Leverage Indicates New York Giants Have Little Reason to Rush with Osi Umenyiora

Brad Gagnon@Brad_Gagnon NFL National ColumnistMay 17, 2012

EAST RUTHERFORD, NJ - JANUARY 01:   Osi Umenyiora #72 of the New York Giants looks on against the Dallas Cowboys at MetLife Stadium on January 1, 2012 in East Rutherford, New Jersey.  (Photo by Rich Schultz/Getty Images)
Rich Schultz/Getty Images

Good pass-rushers might be hard to find, and you can never have too many. But that's not the reason the New York Giants are allowing Osi Umenyiora to twist in the wind.

At this juncture, the Giants have no way to lose and little reason to rush.

I do agree with the sentiment that quarterbacks and men who are charged with having to hit quarterbacks are the most crucial to an NFL team's success. But with an embarrassment of riches in at least one (arguably both) of those areas, the Giants probably would love to exchange the aging, distracting, disgruntled and injury-prone Umenyiora for someone who can help protect the quarterback from the men trying to sack him.

The problem is that no one is going to give up a game-ready offensive lineman for a 30-year-old with an expiring contract.

There are subtle indications that Umenyiora, who is likely to hold out again if he isn't offered a long-term contract that meets his expectations, is being shopped on the trade market. But there's no indication a move will be made in the immediate future.

Maybe Giants GM Jerry Reese's asking price on that market, like Umenyiora's in contract negotiations, is too high right now. Maybe he's waiting for injuries during offseason workouts and/or training camp to drive up the desperation level and create a bidding war for a veteran defensive end like Umenyiora.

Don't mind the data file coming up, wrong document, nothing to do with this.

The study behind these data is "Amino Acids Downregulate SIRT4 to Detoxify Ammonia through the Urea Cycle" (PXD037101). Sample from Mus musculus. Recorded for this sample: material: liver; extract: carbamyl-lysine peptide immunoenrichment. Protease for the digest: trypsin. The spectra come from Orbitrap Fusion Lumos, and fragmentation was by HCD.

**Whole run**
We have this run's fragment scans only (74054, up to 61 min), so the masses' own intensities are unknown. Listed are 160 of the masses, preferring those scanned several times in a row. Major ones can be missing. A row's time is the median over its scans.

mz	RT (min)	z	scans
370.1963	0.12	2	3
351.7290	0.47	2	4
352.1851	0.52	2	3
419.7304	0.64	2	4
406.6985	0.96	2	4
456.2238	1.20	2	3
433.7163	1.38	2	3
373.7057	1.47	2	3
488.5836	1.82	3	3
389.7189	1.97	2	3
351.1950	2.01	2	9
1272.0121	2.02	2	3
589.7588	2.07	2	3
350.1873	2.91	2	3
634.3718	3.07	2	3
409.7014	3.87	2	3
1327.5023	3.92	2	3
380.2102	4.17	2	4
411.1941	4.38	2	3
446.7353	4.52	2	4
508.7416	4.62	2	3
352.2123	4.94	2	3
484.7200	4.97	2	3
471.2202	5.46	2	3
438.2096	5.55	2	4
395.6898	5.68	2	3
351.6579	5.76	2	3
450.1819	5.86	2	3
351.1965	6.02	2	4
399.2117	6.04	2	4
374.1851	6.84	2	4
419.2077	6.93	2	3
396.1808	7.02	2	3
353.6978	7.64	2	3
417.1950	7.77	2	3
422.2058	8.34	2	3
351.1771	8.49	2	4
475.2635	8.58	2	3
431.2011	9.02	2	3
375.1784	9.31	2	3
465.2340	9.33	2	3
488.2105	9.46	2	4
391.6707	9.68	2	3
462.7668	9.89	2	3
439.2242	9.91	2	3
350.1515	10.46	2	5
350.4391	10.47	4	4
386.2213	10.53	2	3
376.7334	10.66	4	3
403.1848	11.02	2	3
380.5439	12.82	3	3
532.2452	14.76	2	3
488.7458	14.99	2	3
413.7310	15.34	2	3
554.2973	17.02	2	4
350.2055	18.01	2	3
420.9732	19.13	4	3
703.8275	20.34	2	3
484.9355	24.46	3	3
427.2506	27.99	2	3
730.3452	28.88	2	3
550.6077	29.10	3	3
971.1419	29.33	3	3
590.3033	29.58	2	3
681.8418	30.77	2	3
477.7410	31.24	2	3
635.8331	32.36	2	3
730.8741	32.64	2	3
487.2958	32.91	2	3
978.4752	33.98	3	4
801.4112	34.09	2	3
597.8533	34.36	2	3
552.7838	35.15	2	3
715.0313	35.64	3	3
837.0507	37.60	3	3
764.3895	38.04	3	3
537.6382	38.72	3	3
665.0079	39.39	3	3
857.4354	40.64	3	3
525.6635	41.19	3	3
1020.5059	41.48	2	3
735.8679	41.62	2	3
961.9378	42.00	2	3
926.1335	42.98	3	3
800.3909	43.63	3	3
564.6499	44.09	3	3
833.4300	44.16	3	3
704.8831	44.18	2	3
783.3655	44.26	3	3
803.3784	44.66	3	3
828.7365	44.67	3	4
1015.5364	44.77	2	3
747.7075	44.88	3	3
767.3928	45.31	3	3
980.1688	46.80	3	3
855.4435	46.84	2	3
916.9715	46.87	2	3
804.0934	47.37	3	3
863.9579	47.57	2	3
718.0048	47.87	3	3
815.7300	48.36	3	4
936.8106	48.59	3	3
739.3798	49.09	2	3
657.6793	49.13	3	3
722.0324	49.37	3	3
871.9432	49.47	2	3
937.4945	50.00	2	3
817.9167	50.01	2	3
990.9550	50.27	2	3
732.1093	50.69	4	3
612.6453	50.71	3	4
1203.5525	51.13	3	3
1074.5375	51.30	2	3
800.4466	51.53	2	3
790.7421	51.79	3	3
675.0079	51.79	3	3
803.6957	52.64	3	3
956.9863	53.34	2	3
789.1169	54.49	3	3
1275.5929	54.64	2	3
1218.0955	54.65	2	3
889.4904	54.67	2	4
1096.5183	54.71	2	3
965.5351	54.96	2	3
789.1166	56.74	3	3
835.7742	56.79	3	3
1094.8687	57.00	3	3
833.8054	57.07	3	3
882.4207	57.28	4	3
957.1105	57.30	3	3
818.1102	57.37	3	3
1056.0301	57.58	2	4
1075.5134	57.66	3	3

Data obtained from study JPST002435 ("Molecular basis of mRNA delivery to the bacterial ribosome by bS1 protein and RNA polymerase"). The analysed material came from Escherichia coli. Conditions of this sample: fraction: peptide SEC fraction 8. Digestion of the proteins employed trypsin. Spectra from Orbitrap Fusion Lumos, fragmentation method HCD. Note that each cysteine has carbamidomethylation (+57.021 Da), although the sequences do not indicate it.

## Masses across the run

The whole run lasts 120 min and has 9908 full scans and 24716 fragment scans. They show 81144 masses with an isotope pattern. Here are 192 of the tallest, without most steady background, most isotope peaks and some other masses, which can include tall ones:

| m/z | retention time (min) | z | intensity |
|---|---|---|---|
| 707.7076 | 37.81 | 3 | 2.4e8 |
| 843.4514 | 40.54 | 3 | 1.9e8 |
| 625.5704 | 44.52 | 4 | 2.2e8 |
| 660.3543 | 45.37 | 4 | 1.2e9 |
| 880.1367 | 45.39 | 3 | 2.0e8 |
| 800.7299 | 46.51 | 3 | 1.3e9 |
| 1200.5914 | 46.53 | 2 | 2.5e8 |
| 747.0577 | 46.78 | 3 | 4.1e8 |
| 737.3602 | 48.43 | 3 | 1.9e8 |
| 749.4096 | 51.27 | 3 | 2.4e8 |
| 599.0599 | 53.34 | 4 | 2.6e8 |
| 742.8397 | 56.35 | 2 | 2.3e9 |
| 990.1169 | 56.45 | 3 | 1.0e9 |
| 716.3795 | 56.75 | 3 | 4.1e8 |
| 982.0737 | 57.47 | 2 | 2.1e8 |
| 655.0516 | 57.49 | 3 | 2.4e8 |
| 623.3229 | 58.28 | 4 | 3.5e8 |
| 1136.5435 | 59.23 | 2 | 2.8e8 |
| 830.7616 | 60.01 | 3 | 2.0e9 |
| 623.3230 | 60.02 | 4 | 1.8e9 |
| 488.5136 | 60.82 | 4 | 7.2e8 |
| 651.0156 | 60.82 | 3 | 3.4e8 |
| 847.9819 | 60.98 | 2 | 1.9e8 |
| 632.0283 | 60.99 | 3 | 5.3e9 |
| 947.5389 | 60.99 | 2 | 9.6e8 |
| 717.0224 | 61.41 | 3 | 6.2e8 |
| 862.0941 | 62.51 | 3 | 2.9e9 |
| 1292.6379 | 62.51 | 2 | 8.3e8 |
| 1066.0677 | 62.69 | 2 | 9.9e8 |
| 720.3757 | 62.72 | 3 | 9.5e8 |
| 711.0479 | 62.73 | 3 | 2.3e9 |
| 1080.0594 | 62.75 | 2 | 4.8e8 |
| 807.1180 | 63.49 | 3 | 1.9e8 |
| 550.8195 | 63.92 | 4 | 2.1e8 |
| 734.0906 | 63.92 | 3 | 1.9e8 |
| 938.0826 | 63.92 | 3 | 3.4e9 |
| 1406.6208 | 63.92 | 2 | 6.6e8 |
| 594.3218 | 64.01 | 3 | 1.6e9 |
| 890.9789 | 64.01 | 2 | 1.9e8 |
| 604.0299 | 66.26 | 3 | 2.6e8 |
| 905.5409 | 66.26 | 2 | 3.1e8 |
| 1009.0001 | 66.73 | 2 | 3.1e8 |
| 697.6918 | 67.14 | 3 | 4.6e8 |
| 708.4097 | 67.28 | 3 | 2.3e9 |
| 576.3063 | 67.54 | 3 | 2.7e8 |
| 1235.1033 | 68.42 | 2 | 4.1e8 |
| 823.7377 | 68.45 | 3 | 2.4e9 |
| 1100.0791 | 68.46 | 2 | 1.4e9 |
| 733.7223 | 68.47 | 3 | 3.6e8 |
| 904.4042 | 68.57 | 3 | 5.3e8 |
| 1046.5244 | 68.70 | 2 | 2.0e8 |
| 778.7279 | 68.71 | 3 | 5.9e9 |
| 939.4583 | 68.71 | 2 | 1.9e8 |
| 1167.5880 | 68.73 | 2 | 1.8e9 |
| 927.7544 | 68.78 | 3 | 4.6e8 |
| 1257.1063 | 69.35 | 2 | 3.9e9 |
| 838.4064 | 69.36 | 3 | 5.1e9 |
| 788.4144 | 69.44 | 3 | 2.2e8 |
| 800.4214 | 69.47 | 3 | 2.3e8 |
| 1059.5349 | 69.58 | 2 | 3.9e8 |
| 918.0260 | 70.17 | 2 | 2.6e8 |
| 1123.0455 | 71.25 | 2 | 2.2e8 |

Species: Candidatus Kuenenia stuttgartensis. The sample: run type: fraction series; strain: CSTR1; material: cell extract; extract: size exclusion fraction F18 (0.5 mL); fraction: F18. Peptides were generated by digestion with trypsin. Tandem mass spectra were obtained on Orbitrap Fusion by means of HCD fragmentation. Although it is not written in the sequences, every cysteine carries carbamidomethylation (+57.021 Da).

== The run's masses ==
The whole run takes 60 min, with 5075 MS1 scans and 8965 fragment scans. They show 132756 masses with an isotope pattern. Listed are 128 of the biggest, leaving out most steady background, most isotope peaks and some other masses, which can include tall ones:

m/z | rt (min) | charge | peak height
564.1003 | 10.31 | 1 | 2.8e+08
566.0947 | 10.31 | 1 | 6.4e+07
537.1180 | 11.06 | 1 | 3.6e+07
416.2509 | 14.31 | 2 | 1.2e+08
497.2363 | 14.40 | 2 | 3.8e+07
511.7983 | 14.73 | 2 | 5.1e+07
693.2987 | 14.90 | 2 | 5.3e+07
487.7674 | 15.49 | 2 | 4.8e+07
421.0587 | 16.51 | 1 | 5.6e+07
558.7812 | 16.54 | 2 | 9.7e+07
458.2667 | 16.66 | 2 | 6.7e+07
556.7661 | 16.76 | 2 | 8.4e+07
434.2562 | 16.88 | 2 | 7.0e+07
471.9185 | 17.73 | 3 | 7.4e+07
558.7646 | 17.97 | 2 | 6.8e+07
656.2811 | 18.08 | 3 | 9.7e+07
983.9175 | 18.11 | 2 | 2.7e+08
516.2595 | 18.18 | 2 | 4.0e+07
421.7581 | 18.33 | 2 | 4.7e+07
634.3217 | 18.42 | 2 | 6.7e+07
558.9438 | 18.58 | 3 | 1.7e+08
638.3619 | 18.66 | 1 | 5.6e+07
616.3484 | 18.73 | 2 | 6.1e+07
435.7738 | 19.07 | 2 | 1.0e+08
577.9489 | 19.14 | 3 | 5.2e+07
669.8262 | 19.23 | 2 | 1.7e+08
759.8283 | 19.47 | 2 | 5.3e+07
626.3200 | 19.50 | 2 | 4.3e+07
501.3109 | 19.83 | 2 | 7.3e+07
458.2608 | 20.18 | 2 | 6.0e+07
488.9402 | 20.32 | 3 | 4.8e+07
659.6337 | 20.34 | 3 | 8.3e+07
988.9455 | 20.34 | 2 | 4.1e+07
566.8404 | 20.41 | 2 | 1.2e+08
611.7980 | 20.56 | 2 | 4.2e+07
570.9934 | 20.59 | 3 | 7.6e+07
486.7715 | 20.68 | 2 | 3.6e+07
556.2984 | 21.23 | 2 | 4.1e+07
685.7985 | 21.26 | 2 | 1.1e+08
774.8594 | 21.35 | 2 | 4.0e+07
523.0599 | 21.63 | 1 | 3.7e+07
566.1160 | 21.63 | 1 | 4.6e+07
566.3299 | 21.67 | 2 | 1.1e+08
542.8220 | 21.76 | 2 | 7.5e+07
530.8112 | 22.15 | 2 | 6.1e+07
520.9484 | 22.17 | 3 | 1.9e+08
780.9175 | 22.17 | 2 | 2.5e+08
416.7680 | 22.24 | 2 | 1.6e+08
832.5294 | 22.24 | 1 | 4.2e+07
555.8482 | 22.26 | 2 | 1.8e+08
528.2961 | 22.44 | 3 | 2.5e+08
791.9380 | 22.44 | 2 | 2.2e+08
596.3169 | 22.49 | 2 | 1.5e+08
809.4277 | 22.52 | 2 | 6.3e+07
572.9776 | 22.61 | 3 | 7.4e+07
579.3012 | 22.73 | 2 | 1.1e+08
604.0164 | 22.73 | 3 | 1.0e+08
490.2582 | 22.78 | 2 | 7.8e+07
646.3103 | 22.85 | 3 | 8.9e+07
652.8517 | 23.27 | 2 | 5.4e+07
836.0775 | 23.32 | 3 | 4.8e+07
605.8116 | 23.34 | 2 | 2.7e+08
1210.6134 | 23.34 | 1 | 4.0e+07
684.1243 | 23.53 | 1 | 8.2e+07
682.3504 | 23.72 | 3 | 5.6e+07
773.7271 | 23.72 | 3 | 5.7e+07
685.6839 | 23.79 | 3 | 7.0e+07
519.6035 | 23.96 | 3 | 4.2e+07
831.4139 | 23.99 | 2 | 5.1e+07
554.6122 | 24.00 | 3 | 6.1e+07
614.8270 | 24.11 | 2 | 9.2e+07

Both parties have been relatively quiet recently in regard to the impending standoff, which is a bit surprising considering that Umenyiora made his Twitter debut this month. In April, the two-time All-Pro made it known (again) that he'd like to be traded and (again) called Reese out. And then he went dark.

So now we wait. 

The Giants have the leverage here. They averaged 2.7 sacks per game without Umenyiora last year and 3.2 per game with him. That's significant. But they also have the bodies to replace Umenyiora and still field a premier pass rush. Jason Pierre-Paul's emergence might have helped Umenyiora earn his second championship ring, but it did more harm than good to his bank account.

Until Reese can get anything better than some mid-level draft picks for Umenyiora, it makes little sense for him to do anything but call the man's bluff. With Pierre-Paul and Justin Tuck in the starting lineup, he has that luxury.

Worst-case scenario for the Giants: Umenyiora holds out, leaves after the 2012 season and you probably end up with a compensatory draft pick that rivals anything you'd have received on the trade market.

Second-best scenario: Umenyiora joins camp late again, performs in a similar fashion to last year and leaves after the season. You still get a compensatory pick.

Best-case scenario: A team with lots of depth in the secondary or on the offensive line loses its top pass-rusher to a season-ending injury at some point this spring or summer. You flip Umenyiora for a player who can contribute immediately and wash your hands of the ordeal.

Tough business.